Stoplight provides automatic hosted mock servers for all of your APIs. The mock server will validate all requests and will respond with a dynamically generated response or a specific example.

🔗 🔗 🔗 Theming and Branding

Pick one of the preset themes or provide your own colors to fully customize your workspace’s branding!

🔗 🔗 🔗 Expanded Git Integrations

Stoplight already supports GitHub, GitLab, Bitbucket Cloud, Bitbucket Server, and Gitea. Now we’ve added Team Foundation Server 2018 (v4.1), which has since been renamed to Azure DevOps Server.

🔗 🔗 🔗 Studio Desktop v2.0

For those of you new to Studio Desktop, it’s a standalone application for Windows, macOS, and Linux, which allows you to edit and manage OpenAPI, JSON Schema, AsyncAPI, and Markdown documents locally. Studio Desktop works with files on your computer, has built-in Git functionality, runs local mocking servers for you, and it’s totally free. You can use it with any Git repository or local directory you want, whether it has anything to do with Stoplight or not.

To download the latest version of Studio Desktop, visit the download page here. Studio Web is included in the latest release of Stoplight Platform.

🔗 🔗 🔗 Automatic Publishing

With Publishing now handled in Stoplight Platform, there’s no need for the Publish button anymore, so we’ve gone ahead and chucked that out to clear up the UI for you.

The new docs are published to a new and improved URL for Stoplight.io users, so take a look at how publishing works in Studio v1 & v2.

🔗 🔗 🔗 Git Authentication

In v1, all Git requests were authenticated through Stoplight which required you to login to your Stoplight account. Now you authenticate directly with your project’s VCS provider, including on-premise ones, by providing Studio with a personal access token for your VCS account. This means you can use Studio without needing to login to a Stoplight account, so we’ve removed the login button.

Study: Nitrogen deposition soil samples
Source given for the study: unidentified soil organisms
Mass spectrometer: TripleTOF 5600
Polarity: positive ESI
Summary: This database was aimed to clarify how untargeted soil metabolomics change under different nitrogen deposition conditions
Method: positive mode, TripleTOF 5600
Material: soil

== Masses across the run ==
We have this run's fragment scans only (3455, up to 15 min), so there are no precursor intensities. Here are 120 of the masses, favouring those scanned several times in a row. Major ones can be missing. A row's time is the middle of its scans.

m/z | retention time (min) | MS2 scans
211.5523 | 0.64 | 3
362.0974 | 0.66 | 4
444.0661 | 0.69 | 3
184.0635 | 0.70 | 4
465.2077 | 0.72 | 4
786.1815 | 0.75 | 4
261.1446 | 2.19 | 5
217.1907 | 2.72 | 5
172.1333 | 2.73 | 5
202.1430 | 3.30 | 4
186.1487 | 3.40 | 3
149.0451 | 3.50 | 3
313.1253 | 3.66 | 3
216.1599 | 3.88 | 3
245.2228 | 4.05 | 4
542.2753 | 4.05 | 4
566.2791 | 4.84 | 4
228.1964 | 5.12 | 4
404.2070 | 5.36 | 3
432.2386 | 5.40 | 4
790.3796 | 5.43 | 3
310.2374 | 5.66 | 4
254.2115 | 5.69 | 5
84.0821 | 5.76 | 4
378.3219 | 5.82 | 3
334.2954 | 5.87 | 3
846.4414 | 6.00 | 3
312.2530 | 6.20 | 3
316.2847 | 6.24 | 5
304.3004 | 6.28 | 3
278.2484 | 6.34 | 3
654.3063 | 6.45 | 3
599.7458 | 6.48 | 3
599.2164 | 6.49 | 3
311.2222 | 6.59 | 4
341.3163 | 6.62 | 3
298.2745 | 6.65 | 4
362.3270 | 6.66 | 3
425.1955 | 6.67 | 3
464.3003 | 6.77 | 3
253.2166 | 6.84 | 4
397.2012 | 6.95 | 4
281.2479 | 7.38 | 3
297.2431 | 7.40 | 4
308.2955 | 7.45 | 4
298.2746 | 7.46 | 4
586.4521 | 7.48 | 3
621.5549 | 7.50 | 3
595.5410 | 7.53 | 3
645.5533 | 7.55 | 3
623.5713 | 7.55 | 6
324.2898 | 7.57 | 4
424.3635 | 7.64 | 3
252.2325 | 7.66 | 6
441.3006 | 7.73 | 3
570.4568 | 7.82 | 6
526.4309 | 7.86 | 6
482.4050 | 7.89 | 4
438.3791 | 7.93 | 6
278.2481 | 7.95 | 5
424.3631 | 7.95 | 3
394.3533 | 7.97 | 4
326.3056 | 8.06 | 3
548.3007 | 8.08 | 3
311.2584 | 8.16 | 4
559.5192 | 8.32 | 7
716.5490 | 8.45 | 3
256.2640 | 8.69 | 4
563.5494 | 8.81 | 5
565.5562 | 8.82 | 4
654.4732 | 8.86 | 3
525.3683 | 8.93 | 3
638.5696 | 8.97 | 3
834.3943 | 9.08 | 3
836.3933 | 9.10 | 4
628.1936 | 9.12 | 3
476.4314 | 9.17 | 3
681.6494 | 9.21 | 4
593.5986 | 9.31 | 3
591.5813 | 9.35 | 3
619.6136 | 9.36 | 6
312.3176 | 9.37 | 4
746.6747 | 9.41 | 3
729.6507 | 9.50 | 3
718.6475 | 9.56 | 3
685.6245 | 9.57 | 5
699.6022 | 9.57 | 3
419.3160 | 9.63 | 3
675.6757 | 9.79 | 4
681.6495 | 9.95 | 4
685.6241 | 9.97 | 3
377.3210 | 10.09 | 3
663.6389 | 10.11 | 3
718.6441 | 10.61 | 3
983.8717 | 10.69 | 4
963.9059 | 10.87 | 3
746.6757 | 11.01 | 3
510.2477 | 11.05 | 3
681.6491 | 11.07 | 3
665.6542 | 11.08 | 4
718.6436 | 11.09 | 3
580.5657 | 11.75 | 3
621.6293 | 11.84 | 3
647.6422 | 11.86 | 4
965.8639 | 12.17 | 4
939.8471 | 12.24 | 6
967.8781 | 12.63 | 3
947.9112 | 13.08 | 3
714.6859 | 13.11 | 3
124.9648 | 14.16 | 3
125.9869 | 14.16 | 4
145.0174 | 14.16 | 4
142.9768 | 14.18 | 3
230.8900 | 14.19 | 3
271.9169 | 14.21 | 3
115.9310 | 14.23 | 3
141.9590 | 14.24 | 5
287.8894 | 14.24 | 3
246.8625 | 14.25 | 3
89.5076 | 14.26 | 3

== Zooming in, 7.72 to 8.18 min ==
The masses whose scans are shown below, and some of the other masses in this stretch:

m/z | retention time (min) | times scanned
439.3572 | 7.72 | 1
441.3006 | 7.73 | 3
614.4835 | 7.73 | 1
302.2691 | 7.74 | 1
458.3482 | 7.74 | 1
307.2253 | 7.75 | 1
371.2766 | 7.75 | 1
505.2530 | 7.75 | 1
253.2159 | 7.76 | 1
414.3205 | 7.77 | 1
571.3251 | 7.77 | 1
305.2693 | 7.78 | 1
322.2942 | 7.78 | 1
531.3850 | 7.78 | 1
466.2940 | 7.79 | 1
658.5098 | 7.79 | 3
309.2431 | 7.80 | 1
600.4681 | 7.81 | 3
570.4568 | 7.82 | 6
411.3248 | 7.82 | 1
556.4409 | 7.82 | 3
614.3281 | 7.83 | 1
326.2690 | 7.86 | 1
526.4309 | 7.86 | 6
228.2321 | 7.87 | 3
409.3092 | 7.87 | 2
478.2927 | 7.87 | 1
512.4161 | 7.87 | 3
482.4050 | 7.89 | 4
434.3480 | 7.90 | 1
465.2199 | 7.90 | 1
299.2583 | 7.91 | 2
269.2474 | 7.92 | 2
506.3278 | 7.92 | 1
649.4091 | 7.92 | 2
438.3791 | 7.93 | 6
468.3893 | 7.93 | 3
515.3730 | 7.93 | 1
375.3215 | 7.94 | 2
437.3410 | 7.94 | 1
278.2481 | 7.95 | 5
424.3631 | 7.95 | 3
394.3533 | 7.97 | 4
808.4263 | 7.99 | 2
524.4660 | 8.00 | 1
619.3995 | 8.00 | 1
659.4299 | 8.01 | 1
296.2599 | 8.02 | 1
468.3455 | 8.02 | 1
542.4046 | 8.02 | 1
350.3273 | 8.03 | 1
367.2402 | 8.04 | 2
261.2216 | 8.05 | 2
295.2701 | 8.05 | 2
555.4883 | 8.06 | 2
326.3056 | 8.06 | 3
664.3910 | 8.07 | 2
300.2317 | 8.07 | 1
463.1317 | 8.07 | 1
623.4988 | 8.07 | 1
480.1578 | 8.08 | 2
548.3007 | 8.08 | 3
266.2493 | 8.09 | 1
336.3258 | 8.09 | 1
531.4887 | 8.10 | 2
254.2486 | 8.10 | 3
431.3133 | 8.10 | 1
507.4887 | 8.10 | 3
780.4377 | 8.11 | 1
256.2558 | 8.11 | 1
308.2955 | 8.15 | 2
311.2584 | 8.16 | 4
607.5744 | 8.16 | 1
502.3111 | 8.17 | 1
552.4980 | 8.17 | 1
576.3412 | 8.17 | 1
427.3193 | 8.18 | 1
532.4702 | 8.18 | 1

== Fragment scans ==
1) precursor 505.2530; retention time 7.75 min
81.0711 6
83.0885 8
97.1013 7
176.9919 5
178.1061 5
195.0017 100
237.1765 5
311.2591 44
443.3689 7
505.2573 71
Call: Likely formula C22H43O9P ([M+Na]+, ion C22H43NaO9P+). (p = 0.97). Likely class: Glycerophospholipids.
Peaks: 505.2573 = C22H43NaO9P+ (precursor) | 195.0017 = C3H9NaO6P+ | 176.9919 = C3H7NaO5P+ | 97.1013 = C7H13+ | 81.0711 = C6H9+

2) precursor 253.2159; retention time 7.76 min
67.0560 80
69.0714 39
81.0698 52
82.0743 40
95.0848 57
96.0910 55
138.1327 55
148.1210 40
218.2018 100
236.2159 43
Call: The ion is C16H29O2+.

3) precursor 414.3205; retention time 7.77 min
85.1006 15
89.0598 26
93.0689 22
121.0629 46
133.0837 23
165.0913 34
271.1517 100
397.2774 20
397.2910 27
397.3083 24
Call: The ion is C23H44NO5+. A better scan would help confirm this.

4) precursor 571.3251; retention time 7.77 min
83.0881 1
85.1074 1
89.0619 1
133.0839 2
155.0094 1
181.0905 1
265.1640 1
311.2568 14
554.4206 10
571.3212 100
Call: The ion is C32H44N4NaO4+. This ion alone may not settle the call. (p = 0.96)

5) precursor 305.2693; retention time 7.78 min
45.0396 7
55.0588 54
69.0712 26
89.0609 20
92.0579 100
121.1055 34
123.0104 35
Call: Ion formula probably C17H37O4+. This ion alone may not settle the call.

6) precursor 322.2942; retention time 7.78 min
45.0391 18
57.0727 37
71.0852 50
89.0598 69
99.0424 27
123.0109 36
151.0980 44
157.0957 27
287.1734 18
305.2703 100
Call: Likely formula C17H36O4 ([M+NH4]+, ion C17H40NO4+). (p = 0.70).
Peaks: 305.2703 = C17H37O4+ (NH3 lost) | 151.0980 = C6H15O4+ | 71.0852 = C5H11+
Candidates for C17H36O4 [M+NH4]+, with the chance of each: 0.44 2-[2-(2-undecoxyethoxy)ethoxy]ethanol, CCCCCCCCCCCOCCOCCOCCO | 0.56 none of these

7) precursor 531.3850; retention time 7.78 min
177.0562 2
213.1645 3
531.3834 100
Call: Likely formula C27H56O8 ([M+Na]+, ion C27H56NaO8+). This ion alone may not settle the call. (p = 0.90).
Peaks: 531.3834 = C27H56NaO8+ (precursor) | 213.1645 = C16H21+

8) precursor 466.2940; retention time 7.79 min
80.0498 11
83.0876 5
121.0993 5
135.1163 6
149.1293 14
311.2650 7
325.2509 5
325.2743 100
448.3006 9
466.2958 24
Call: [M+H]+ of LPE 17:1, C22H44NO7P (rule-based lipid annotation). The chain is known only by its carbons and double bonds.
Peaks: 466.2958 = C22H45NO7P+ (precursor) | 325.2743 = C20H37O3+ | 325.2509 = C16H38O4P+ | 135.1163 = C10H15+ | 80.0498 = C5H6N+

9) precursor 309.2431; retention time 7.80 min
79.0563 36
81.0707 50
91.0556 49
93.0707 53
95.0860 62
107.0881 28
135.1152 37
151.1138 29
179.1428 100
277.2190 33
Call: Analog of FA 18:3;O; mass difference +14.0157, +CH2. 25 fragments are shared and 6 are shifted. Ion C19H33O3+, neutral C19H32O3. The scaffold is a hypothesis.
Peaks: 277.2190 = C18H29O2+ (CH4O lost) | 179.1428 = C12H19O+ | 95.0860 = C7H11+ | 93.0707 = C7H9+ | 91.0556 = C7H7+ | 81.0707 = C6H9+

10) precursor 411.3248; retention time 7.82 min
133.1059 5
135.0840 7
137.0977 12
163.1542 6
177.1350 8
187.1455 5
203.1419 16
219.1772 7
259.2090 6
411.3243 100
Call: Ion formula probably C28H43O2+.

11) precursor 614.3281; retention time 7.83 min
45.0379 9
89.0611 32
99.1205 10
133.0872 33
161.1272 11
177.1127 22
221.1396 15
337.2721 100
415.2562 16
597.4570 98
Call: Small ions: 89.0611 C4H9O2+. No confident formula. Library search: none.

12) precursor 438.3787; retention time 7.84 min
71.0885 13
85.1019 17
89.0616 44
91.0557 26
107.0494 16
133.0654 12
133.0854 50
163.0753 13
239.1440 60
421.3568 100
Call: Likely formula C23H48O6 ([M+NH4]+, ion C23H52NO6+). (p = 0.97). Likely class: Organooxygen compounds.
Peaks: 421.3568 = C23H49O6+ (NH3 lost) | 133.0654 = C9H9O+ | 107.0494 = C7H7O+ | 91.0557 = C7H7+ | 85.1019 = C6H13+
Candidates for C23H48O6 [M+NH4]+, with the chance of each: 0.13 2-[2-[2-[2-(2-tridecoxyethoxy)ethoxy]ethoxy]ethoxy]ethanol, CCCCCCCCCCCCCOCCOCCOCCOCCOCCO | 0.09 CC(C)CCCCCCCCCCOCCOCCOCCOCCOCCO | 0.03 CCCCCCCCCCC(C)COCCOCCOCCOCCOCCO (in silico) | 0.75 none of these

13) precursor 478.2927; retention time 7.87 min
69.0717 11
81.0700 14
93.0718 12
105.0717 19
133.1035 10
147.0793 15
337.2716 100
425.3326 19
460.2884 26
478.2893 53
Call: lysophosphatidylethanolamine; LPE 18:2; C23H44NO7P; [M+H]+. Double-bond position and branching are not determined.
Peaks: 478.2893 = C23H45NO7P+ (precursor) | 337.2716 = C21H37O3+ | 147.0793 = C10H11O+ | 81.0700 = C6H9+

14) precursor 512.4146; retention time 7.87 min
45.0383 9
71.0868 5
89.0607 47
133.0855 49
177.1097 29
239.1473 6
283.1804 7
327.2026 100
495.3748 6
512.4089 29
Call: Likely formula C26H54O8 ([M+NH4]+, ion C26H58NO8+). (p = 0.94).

🔗 🔗 🔗 Performance improvements

Performance has seen a whole bunch of improvements in v2, with two areas getting the most attention:

  1. Project load time
  2. Git operations, such as Clone, and Commit & Push

Various other efforts have been made to speed up linting, and we now internally work with “bundled” OpenAPI instead of “dereferenced” OpenAPI, which means we can handle much larger files before things start to slow down.

🔗 🔗 🔗 Linter Documentation

Warnings and Errors in the Problems panel (linter messages from Spectral) used to exist in a bit of a vacuum. They’d show up, with one line saying what the problem is, and hopefully people would know what that meant. If you didn’t know what it meant, it was hard to find out more information. We had documentation for core rulesets, but how do people know to look there?

To make this far more obvious, we’ve added links to the ruleset documentation for each linter message. Each rule in the core rulesets will have a bigger explanation in the documentation, covering not just what is wrong, but why it’s a problem, and what it should look like instead.

We recommend folks do this for custom rulesets too, so that everyone understand what they should be doing, instead of just being told they didn’t do something right.


Want to keep an eye on what features we’re considering, what’s currently being developed, and what’s been recently released? Check out our public roadmap where you can submit your ideas, and vote on what we should build next!